“I don’t want people in China to have deep pockets but shallow minds.”–Jack Ma
Even as demonstrators fill the streets of Hong Kong and a trade war rages with the U.S., a new report cites 7 Chinese companies poised to become global tech powerhouses. And that’s not the only notable future-tech news this week out of the world’s most populous country.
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Hear Seeking Delphi™ host Mark Sackler’s views on the future, and how we should think about it, on Matt Ward’s podcast, The Disruptors, episode #131.
China—Forbes magazine has unveiled its China 500 list. Near the top are 7 firms that South China News says are poised to become global technology leaders.
–China has been touting its aim to be the global leader in artificial intelligence by 2030. MIT Technology Review reports that it has already started employing A.I. in education–with some encouraging results.
–While Trump’s trade war may have the effect of shutting down much of the commerce between the two largest economies in the world, it doesn’t seem to be bothering Elon Musk. His transit tunnel-digging venture, The Boring Company, is set to open operations in China this month.
Automation/Robotics–Worried about being replaced at work by a robot? A new study out of Germany suggests that most people, if they had to lose their jobs, actually prefer losing it to a robot then to another human worker.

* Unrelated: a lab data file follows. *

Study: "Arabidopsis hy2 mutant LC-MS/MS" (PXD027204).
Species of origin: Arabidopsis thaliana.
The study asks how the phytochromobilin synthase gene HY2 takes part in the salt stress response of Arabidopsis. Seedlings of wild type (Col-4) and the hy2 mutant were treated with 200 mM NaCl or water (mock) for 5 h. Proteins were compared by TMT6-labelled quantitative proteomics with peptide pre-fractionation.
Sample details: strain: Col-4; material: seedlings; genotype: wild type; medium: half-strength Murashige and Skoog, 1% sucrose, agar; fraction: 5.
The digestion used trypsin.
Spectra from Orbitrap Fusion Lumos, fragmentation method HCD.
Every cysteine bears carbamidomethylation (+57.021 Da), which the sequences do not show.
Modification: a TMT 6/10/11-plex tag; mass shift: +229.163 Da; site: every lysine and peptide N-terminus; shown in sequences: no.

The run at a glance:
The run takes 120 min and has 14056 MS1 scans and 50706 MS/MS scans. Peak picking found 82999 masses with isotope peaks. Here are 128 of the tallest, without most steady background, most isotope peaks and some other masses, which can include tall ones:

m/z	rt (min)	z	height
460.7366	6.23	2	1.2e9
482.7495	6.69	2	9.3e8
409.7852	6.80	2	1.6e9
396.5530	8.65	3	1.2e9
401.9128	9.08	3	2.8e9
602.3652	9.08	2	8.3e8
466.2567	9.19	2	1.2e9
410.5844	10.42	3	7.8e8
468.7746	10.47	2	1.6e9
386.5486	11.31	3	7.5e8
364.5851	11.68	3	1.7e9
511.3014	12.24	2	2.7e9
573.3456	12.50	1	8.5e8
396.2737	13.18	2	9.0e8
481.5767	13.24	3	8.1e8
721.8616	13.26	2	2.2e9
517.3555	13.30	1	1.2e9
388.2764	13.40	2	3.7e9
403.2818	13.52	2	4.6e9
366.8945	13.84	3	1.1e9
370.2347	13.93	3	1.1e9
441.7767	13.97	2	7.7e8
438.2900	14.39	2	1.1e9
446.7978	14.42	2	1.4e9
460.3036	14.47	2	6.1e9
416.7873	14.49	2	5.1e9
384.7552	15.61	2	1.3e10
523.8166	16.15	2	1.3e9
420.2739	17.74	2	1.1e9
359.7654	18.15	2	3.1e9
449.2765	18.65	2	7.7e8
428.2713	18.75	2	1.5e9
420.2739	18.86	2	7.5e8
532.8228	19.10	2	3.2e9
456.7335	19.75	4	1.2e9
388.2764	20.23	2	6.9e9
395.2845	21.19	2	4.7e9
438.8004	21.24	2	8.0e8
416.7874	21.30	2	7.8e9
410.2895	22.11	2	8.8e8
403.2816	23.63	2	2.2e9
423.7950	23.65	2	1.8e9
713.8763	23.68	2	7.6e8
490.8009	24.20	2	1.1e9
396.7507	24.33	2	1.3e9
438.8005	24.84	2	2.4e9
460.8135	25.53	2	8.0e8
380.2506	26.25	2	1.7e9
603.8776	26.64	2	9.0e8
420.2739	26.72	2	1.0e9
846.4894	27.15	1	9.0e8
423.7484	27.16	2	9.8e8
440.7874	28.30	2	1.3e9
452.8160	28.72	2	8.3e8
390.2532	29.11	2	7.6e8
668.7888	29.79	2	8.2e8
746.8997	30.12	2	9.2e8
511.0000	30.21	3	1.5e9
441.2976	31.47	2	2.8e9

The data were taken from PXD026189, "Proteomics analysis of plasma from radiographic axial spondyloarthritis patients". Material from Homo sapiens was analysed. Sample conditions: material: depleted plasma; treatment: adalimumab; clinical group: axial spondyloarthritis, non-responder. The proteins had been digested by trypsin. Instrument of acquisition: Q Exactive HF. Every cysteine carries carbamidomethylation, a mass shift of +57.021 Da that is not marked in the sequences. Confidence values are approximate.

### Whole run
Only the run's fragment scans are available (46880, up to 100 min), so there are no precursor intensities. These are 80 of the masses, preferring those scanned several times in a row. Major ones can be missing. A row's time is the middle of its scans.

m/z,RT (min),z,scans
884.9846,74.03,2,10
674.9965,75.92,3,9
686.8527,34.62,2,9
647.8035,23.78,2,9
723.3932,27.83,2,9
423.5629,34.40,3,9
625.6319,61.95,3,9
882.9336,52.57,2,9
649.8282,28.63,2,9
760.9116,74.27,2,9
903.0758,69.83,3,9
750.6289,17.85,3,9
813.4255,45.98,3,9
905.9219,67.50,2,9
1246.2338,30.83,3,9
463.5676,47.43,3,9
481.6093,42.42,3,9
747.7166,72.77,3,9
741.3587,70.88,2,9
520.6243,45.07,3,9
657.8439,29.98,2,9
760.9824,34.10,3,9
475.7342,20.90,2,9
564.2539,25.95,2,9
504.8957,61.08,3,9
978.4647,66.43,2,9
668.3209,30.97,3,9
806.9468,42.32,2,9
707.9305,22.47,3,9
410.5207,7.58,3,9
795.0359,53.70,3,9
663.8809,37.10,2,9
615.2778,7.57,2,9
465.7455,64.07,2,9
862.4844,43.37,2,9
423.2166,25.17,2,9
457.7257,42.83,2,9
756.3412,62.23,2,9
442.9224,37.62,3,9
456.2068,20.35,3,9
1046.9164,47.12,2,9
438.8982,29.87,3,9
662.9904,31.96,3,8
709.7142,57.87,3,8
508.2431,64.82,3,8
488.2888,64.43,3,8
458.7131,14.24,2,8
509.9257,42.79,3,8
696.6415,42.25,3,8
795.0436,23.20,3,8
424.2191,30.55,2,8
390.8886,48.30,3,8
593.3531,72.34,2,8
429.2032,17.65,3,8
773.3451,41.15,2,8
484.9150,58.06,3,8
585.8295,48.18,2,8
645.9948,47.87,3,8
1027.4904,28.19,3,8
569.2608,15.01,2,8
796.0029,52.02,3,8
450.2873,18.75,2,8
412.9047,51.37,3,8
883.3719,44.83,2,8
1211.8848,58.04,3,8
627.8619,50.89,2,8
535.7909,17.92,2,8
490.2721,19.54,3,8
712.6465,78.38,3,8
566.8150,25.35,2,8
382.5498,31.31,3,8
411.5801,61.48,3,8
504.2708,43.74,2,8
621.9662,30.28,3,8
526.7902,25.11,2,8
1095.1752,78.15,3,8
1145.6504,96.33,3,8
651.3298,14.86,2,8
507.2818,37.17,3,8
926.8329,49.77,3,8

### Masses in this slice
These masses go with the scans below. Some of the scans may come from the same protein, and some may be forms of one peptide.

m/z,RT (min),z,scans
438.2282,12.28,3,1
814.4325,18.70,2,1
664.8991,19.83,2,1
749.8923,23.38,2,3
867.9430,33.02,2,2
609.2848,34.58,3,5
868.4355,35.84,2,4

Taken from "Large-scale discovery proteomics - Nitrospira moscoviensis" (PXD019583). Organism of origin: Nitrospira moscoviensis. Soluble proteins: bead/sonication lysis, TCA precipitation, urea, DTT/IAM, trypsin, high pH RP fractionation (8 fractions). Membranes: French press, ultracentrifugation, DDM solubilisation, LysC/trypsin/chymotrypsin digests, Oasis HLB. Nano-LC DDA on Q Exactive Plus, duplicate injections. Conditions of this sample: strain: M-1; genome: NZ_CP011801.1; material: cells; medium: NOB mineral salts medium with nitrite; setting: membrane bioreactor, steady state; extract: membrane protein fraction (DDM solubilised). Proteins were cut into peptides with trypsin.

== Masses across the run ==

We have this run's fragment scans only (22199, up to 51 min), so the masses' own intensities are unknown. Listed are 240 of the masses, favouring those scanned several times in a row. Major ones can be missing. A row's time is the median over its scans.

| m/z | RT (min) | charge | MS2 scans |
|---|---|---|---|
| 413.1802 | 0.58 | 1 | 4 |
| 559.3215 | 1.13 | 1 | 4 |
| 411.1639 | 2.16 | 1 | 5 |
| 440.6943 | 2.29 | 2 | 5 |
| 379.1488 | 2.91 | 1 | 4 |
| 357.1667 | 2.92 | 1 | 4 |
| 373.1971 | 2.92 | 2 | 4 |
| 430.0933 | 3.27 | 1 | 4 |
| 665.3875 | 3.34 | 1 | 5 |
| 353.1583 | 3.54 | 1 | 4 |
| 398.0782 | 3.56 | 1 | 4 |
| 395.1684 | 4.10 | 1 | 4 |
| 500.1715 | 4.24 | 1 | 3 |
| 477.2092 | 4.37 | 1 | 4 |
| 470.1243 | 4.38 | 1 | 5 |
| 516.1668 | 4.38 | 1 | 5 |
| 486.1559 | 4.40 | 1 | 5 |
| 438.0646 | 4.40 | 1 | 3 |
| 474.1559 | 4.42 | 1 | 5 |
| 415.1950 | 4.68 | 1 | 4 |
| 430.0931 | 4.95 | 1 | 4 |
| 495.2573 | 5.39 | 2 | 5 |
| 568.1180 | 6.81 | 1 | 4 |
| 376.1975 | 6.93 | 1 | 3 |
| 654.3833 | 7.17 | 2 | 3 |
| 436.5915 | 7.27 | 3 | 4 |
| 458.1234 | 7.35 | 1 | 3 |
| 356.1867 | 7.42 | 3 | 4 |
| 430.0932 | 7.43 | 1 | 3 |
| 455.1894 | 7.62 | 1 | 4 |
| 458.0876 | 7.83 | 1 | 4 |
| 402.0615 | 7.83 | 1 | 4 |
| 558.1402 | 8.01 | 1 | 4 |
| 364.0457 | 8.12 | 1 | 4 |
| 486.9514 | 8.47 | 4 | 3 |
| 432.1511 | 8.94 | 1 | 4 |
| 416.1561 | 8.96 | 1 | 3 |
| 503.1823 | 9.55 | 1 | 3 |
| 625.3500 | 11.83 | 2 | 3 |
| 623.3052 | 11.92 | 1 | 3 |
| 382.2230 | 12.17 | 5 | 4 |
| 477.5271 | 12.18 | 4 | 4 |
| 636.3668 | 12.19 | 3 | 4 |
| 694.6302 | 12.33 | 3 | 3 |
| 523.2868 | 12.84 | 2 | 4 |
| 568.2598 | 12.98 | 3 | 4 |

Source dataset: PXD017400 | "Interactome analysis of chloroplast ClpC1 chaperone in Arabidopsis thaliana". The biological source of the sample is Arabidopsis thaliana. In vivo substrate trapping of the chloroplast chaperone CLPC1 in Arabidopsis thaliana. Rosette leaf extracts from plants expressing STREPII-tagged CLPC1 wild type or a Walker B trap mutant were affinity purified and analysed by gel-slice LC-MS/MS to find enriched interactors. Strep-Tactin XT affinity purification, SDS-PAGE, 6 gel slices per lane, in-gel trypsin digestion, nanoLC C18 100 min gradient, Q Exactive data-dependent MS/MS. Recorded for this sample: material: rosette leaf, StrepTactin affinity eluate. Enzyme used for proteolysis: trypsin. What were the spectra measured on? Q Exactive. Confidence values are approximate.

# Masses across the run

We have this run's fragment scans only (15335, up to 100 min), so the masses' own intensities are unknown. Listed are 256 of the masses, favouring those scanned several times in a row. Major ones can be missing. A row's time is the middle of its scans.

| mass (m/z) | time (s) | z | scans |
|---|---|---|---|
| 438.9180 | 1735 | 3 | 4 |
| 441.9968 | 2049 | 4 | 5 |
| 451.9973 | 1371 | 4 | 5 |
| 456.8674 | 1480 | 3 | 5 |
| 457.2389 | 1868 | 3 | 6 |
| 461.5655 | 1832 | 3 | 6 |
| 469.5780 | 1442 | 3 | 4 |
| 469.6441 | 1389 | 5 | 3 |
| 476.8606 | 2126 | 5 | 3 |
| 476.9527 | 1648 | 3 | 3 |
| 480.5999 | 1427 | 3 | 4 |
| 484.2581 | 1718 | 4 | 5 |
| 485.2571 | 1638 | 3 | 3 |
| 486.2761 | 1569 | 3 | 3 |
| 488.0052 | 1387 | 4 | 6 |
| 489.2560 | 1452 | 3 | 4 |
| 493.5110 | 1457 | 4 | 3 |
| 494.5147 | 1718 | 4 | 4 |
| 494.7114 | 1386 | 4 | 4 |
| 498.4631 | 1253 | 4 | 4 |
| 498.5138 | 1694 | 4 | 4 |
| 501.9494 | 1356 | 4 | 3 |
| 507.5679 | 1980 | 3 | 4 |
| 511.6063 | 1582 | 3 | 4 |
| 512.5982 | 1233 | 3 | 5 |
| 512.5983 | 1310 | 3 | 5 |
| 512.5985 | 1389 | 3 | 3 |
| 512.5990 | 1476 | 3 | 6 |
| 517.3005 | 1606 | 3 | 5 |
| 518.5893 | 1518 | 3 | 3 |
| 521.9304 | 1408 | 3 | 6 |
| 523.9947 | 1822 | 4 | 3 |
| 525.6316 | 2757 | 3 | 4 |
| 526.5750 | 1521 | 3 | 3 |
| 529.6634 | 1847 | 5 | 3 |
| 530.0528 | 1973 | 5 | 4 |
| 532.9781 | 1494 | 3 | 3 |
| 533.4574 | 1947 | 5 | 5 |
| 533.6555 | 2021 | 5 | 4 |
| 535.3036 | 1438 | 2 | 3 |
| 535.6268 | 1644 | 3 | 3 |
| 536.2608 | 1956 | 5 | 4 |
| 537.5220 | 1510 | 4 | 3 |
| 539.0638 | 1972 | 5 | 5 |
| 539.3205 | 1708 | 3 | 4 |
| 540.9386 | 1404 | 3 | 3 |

–Amazon has possibly moved a step closer to initiating drone delivery service. Drone flights outside the line-of-site of the operator are not legal in the U.S., but a recent successful test might nudge the F.A.A. in the direction of approval.
–In podcast episode #25, Seeking Delphi presented futurist Alexandra Whittington and her views on the potential gender-specific effects of artificial intelligence on women (see below). Now, McKinsey and Company have issued a report on how automation may effect the future of women in the workforce in Asia.
Death-From death at the hands of a murderous sex robot to massive asteroid apocalypse, New Scientists chronicles seven unique, though some rather unlikely, ways you might meet your demise in the future.
–Despite the high cost of going to the moon, the head of NASA says a lunar landing by 2024 is still possible without siphoning funds from the International Space Station or science projects.